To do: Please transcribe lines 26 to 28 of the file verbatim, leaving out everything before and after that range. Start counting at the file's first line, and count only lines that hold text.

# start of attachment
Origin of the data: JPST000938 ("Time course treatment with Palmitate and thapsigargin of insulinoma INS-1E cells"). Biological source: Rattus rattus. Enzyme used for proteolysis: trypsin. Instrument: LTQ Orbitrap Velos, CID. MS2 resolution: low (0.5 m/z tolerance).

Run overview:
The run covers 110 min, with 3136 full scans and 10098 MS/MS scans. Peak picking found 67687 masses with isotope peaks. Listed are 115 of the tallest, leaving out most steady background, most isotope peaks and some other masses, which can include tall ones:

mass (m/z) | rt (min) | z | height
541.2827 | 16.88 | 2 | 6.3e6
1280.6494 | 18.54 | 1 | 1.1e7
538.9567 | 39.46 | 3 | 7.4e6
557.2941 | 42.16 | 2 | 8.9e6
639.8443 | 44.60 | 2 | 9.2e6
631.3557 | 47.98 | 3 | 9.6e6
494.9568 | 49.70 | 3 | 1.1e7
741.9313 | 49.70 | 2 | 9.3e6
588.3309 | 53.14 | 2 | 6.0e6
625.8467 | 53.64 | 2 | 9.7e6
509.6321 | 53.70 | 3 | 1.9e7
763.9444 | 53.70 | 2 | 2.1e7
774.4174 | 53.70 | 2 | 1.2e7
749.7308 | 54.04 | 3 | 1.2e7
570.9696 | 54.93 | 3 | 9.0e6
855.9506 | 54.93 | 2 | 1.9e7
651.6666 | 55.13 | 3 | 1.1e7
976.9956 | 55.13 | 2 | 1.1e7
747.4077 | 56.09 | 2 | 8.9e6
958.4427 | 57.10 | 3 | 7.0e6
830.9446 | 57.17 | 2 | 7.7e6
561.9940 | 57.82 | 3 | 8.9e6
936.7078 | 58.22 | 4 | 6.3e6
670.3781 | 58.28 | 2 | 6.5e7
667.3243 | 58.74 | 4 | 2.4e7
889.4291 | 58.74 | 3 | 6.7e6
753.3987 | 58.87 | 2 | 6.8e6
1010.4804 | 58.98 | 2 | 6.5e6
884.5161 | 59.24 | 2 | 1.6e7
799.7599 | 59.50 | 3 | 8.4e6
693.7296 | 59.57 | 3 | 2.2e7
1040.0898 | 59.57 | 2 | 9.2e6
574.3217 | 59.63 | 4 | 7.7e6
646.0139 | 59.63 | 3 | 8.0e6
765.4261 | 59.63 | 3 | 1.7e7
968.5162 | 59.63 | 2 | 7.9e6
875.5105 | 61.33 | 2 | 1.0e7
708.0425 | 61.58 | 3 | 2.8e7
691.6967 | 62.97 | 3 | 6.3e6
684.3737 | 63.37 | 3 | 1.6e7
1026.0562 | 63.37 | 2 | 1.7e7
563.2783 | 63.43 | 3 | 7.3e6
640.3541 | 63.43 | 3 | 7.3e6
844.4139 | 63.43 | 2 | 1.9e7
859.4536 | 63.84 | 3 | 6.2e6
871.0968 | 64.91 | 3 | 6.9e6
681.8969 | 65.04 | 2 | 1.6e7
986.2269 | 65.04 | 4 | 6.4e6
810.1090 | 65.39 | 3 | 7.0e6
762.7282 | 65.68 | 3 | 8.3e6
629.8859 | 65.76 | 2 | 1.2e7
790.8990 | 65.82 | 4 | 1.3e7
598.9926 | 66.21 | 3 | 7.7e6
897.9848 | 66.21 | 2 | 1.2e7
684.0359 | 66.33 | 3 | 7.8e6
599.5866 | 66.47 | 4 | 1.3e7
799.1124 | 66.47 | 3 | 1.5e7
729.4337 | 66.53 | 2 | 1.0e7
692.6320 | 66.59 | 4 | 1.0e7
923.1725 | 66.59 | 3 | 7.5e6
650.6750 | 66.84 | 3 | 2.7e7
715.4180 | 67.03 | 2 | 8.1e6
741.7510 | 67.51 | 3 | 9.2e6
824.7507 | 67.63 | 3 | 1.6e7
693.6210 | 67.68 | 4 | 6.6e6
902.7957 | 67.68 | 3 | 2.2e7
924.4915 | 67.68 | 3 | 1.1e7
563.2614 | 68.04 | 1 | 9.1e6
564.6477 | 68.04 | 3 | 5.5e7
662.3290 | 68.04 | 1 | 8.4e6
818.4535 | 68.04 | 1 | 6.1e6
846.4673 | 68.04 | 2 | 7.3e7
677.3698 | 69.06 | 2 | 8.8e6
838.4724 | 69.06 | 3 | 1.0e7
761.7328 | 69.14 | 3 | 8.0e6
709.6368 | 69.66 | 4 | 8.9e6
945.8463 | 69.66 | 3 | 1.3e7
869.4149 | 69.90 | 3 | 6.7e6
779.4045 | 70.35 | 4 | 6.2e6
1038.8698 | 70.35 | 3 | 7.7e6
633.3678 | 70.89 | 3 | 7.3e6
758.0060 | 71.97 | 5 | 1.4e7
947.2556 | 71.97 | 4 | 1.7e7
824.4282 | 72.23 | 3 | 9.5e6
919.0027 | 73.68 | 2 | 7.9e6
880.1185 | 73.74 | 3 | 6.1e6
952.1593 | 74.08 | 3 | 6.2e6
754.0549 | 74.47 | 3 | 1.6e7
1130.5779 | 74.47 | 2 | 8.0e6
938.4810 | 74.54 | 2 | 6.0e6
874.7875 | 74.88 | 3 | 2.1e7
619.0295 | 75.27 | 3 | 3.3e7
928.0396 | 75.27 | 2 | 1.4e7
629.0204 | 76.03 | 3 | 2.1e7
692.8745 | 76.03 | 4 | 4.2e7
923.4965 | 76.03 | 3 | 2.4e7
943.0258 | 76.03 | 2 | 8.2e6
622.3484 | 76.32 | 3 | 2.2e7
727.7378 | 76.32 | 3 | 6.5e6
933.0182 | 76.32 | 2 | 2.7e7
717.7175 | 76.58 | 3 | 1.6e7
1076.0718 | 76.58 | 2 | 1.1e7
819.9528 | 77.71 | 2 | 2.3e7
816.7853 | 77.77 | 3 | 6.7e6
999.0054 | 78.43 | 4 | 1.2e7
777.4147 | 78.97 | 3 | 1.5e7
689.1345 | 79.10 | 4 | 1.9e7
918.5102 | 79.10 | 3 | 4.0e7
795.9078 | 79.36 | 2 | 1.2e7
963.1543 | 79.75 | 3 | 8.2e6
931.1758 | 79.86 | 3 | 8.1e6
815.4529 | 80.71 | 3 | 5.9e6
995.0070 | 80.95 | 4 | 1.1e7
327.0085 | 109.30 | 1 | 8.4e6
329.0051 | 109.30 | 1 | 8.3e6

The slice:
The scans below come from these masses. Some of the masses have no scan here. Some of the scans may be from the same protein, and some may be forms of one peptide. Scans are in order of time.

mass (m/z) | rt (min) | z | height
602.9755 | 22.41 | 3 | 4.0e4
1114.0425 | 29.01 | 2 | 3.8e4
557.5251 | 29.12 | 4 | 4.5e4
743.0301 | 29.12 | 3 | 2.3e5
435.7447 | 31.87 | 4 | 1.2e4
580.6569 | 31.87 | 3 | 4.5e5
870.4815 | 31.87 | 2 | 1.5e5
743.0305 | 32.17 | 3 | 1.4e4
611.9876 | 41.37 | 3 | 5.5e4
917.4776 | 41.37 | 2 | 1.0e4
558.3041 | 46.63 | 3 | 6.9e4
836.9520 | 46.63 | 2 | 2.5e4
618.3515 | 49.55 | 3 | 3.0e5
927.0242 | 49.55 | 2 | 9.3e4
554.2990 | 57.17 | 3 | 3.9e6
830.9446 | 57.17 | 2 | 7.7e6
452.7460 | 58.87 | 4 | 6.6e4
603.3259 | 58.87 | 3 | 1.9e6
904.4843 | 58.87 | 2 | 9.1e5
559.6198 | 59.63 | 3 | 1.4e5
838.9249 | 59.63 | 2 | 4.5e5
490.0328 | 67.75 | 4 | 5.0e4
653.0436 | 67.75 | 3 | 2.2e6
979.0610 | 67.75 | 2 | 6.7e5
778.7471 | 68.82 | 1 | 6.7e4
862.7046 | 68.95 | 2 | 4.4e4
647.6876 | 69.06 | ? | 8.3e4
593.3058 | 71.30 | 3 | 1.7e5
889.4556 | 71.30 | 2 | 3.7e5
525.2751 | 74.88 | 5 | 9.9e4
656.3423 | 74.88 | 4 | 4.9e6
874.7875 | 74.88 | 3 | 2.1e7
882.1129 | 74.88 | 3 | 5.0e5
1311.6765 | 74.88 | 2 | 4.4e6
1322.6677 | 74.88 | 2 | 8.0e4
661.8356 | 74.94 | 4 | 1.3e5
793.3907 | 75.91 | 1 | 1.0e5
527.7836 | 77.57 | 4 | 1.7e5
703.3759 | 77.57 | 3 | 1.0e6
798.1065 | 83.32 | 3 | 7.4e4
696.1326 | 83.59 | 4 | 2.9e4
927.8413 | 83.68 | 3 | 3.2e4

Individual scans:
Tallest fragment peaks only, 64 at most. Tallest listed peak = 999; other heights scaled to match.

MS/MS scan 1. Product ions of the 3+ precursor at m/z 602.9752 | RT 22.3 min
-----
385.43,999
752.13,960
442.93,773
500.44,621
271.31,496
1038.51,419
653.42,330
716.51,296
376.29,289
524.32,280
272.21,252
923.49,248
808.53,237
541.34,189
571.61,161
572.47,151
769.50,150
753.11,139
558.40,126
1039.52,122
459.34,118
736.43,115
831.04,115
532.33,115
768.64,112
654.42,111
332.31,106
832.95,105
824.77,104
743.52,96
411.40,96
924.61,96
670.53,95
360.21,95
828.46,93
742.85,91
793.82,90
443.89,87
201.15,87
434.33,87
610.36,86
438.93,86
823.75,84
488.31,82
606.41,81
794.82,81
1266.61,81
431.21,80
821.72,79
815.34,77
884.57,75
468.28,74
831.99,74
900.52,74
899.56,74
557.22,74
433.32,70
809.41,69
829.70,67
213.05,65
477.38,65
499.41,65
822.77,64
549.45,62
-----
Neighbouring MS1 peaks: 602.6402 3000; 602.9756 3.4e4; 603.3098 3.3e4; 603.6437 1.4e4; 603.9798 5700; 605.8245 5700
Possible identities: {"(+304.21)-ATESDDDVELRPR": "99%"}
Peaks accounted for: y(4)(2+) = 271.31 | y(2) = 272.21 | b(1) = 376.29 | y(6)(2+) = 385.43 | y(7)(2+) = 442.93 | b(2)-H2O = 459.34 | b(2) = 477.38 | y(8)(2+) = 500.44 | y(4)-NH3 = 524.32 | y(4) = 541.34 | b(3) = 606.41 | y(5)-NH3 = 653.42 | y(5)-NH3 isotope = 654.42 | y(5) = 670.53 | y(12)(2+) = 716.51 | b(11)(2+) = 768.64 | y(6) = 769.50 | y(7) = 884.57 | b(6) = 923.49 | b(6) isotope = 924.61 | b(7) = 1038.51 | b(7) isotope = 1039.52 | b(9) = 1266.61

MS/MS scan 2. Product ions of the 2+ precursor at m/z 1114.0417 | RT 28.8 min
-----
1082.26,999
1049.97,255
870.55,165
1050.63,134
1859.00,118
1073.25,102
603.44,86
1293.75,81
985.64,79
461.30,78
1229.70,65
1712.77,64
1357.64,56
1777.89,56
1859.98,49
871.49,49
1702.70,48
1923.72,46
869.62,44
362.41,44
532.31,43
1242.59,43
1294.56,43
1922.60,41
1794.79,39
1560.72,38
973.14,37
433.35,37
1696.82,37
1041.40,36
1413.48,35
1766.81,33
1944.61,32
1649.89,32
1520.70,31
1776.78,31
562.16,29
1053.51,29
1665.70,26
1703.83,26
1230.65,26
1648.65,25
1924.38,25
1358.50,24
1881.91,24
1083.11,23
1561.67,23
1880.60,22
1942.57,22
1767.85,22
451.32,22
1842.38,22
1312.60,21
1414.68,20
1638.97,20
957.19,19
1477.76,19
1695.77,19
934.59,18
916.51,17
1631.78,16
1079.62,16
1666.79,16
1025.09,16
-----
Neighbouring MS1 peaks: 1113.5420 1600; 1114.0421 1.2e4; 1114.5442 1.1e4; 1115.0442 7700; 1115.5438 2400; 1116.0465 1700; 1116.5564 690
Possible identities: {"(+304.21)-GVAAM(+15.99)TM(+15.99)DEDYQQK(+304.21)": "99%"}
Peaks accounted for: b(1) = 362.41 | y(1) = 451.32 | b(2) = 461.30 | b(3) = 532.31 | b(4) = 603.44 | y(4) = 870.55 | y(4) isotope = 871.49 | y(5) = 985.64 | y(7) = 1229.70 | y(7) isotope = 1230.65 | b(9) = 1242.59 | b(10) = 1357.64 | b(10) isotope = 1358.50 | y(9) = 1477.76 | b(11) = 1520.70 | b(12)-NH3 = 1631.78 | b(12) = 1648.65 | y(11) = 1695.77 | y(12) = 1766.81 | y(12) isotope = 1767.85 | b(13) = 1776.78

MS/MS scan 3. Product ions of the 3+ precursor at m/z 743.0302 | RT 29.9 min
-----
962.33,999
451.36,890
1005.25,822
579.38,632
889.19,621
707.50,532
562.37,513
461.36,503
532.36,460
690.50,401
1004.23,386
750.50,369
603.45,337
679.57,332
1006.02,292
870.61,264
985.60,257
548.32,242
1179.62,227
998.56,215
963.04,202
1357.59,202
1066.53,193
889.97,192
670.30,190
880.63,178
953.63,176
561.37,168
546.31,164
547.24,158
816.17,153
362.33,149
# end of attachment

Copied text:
561.9940 | 57.82 | 3 | 8.9e6
936.7078 | 58.22 | 4 | 6.3e6
670.3781 | 58.28 | 2 | 6.5e7